Doomsday prepper donates all of his stored food to Puerto Rico was the headline of a news article I read a few days ago. Interesting, I thought. I’ve been at this prepping thing in one form or another for decades now. I’ve always known that the prepper crowd is an overwhelmingly genuine, honest, and good-natured crowd, so this article didn’t surprise me. Okay, it surprised me a bit, because preps aren’t cheap (more on that in a minute). Yeah, you can find plenty of exceptions to the preppers-are-great-people notion. There’s the stereotypical hermit survivalist who preps because he hates everyone. There’s the suburban survivalist who plots how to take all of his neighbors’ stuff when the collapse hits. But those people are just that—exceptions. Most of the preppers I’ve met and spoken to over the years are good people to be around. I’m sure readers of Backdoor Survival feel the same way.
So here is this prepper, Joseph Badame, with a mountain of food doing a very good deed to help the people of Puerto Rico. (Read my last post on preparedness less from Puerto Rico and Hurricane Maria).
“I can’t put into words just how much food there was,” she said. “It was enough to feed a town.”
In the basement were 80 barrels, each weighing 360 pounds. They were filled with bags of rice, flour, sugar, dried beans, pancake and chocolate mixes, seeds and lots of other things that do not spoil and are easy to prepare. The food that the Badames had intended to eat in case of crisis will now feed starving people in two Puerto Rican towns devastated by Hurricane Maria.
“Those people are starving and they have nothing,” he said. “I just can’t sit by.”
Half of those barrels, along with pallets of bottled water and dried milk, will be flown to San Juan on Friday, Barber said. Private trucks will then deliver the goods to her home town, Arecibo, a coastal city 45 miles west of San Juan. The food will feed dozens of families.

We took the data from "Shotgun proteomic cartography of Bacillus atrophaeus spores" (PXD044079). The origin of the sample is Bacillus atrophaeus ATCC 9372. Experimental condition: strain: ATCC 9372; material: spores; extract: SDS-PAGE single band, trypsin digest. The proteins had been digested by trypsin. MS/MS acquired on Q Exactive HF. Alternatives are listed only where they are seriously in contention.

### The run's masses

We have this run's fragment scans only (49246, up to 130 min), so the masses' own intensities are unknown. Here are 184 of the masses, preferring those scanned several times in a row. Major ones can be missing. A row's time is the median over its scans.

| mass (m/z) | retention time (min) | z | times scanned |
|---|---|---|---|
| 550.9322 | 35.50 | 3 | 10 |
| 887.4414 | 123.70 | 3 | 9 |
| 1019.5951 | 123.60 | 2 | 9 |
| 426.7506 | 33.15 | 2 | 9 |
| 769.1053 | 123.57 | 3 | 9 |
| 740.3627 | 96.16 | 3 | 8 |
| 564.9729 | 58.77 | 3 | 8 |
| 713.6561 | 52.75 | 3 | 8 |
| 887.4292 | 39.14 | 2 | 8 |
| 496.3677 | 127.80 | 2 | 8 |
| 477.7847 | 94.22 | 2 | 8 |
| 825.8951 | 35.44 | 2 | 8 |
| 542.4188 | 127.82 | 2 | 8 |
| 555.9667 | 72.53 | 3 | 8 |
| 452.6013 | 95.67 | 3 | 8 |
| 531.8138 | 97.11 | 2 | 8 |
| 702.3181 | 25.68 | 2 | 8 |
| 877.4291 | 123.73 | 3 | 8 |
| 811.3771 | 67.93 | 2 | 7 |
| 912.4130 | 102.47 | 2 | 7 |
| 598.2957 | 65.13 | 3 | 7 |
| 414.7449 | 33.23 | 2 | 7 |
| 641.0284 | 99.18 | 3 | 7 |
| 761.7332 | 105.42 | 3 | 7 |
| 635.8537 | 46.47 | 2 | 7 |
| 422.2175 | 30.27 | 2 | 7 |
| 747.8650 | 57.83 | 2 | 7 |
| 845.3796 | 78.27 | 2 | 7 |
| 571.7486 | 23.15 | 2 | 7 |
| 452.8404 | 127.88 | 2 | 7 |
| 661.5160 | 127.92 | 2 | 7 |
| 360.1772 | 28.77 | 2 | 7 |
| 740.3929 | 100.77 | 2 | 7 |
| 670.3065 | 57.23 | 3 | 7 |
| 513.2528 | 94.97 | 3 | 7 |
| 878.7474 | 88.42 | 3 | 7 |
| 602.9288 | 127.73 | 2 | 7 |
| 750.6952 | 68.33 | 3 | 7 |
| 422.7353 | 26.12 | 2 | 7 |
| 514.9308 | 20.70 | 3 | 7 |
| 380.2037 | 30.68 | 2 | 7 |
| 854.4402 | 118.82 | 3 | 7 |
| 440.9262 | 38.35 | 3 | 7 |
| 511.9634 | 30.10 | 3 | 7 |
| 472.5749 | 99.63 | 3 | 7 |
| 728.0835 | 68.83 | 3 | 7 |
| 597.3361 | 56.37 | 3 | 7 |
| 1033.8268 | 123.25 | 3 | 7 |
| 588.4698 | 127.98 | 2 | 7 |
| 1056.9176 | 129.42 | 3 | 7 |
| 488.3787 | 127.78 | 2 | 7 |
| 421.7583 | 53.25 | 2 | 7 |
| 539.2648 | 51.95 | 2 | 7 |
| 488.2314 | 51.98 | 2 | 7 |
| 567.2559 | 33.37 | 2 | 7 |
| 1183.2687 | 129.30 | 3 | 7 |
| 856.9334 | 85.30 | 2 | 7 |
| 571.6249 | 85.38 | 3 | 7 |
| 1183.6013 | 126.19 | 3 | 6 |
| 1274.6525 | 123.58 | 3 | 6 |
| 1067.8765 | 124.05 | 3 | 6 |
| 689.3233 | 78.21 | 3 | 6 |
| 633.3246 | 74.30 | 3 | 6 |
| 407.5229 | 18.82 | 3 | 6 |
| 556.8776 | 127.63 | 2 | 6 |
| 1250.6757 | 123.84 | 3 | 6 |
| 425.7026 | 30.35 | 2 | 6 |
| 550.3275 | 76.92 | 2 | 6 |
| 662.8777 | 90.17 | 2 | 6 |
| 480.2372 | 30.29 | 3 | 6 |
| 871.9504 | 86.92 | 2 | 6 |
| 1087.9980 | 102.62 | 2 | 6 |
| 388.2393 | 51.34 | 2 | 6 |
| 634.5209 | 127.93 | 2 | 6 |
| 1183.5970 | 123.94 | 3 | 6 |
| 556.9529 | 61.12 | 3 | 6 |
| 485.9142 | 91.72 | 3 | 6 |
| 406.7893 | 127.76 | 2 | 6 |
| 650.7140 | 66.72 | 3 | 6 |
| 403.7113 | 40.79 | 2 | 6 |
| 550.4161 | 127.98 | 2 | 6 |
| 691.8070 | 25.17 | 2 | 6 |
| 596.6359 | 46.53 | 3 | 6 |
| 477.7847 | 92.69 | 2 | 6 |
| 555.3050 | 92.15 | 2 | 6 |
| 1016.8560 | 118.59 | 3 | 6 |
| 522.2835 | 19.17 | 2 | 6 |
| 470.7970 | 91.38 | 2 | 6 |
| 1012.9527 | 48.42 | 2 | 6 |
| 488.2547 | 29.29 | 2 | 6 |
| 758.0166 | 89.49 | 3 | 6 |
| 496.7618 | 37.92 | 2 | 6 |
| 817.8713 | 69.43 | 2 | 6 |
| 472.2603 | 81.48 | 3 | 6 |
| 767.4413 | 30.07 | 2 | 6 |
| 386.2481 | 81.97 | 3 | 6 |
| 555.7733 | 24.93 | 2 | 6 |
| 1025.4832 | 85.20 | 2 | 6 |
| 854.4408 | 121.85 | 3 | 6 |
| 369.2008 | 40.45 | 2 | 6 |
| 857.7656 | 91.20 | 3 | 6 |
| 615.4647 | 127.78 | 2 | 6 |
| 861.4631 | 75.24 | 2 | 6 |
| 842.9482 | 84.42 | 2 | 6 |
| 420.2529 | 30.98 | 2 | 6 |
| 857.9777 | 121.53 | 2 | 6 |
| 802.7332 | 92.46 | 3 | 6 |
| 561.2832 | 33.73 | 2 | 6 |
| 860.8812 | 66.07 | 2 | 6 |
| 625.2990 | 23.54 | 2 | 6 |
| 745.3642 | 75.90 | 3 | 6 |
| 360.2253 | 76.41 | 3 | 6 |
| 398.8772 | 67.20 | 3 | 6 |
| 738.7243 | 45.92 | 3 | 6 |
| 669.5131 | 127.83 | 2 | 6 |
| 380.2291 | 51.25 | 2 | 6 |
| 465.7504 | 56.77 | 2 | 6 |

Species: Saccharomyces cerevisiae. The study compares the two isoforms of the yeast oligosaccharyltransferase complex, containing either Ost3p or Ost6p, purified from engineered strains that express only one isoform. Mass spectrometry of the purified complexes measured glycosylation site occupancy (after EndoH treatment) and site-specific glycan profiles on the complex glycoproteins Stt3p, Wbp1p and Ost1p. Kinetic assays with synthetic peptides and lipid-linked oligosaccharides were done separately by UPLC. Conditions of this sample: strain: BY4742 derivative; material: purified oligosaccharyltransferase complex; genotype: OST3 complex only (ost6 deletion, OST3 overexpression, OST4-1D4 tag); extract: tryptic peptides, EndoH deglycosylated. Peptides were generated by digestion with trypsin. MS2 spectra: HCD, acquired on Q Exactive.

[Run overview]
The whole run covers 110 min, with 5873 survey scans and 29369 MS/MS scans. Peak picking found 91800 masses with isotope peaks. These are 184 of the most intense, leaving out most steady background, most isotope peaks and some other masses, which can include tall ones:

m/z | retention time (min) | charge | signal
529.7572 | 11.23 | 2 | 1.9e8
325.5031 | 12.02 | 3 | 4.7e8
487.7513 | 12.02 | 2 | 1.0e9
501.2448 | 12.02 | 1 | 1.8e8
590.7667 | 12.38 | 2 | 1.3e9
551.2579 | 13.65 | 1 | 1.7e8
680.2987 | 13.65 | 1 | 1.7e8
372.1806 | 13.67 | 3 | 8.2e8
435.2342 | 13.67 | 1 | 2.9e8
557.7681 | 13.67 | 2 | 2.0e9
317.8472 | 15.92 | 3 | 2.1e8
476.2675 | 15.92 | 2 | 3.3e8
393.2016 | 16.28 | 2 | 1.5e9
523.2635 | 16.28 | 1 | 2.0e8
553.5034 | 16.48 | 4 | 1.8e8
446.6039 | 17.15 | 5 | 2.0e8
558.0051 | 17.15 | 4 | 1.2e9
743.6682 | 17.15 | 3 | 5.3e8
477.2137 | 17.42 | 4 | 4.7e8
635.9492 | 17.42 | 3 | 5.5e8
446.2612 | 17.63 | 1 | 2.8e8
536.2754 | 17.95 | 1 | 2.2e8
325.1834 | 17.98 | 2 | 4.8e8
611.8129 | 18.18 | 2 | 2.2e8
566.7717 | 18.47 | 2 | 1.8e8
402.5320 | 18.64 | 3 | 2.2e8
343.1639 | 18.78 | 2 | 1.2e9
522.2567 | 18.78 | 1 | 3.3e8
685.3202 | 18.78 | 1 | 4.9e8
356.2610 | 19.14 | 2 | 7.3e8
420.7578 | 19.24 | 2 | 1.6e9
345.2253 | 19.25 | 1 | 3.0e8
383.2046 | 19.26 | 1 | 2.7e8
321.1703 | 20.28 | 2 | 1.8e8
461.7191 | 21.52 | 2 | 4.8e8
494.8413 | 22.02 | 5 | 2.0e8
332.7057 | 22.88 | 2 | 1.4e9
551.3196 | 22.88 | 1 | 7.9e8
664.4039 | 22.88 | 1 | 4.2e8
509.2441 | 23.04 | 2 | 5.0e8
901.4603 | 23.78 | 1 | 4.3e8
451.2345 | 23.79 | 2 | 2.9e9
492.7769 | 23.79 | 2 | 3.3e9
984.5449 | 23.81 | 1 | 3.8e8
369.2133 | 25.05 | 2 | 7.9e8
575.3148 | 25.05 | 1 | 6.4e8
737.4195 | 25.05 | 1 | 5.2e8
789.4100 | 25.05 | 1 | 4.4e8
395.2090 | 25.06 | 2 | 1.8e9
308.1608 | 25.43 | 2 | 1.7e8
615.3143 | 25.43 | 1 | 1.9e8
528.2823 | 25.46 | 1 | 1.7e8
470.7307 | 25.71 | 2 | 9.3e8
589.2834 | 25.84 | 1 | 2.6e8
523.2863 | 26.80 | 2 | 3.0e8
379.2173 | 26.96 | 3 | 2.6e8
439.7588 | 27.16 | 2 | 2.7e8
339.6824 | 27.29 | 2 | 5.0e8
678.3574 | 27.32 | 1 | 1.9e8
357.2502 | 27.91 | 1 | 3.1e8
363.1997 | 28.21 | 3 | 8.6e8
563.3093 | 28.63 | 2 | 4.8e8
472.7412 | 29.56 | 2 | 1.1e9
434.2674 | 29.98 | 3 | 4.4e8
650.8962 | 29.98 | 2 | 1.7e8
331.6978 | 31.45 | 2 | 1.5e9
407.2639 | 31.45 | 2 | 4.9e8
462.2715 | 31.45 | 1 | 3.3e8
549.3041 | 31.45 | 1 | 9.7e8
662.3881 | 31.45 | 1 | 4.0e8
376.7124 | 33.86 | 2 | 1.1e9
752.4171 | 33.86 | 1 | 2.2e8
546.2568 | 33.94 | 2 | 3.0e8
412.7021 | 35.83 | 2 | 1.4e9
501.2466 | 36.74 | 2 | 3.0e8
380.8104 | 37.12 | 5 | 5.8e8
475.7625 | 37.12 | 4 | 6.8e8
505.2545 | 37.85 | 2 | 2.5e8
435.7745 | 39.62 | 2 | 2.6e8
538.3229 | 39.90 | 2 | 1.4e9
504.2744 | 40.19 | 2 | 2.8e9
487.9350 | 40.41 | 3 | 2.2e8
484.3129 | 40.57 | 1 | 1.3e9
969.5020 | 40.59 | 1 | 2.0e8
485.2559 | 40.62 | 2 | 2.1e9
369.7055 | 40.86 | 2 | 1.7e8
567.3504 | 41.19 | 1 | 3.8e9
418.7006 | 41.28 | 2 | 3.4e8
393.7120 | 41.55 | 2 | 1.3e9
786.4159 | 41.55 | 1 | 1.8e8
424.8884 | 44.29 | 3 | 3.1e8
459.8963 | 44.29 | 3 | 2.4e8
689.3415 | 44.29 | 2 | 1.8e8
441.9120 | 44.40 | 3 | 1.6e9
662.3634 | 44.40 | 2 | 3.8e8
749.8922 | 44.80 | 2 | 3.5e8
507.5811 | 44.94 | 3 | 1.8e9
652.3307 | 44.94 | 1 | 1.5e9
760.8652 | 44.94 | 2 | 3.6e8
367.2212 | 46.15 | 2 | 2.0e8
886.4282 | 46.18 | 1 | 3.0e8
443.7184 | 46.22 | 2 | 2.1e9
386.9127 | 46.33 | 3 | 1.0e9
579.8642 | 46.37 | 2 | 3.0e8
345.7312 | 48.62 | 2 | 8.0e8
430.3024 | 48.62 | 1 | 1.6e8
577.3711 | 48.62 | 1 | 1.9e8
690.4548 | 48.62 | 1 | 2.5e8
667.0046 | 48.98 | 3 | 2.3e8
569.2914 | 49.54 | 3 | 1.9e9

I don’t want to discount this man’s good deed, but the reason (in part) that he’s giving away all of this food is because he has to. There’s a lesson to learn about prepping from this man’s story, a lesson that begs the question: Is it possible to over prep? The answer, in my opinion, is yes. This man’s story is evidence of that.
Mr. Badame, you see, is buried in debt from eight years of medical bills and lost income. He is being evicted from his house. The food was to be part of the estate sale. Badame is an architectural engineer. His wife had a massive stroke in 2005 that left her paralyzed. He had to quit his job to take care of her. Then, in 2013, she died from another stroke. He was broke. Everything came tumbling down.
While this unfortunate turn of financial events could happen to anyone, one could argue that it should not have happened to Mr. Badame—if he had prepared properly. Badame, we can infer, was flush with money. He had a custom-built 8,500-square-foot fortress built for his home in New Jersey. It had separate living quarters for multiple families. The basement was equipped with bunk beds, gas-powered refrigerators, laundry facilities, and showers. It was a large-scale fallout shelter full of dry food, generators, fuel, thousands of rolls of toilet paper—you get the idea.
The perhaps obvious lesson here is that while Mr. Badame was preparing for the end of the world he failed to prepare for far more common, more realistic tragedies. He estimates that he spent $1 million dollars on his preps. Read that again: One MILLION dollars on prepping!
Surely he was absolutely flush with money at one point but stayed in an over-sized house and over-spent on everything. If he had taken a FRACTION of that million dollars and paid cash for a more modest second house, he would now be able to live mortgage-free at his other home. Further, why, if they’re making that much money, didn’t they buy long-term disability insurance for both of them? No life insurance either?
There is a tendency, I’ve seen it many times, for preppers to focus on end-of-the-world scenarios at the expense of: paying down debt, building an emergency fund, buying life insurance, etc. Yes, pandemics are a threat. Yes, EMPs are a threat. Yes, civil unrest is a threat. So are the more mundane, more common problems of job loss, personal injury, and death. I’ll be the first to admit that buying additional food storage and a .22 rifle is more fun that putting extra money into your monthly mortgage payment to pay it down faster, but we, as preppers, need to keep things in perspective.
What about you? Are you guilty of this? If not, what do you do to balance preparedness efforts between large-scale societal events and smaller-scale personal events?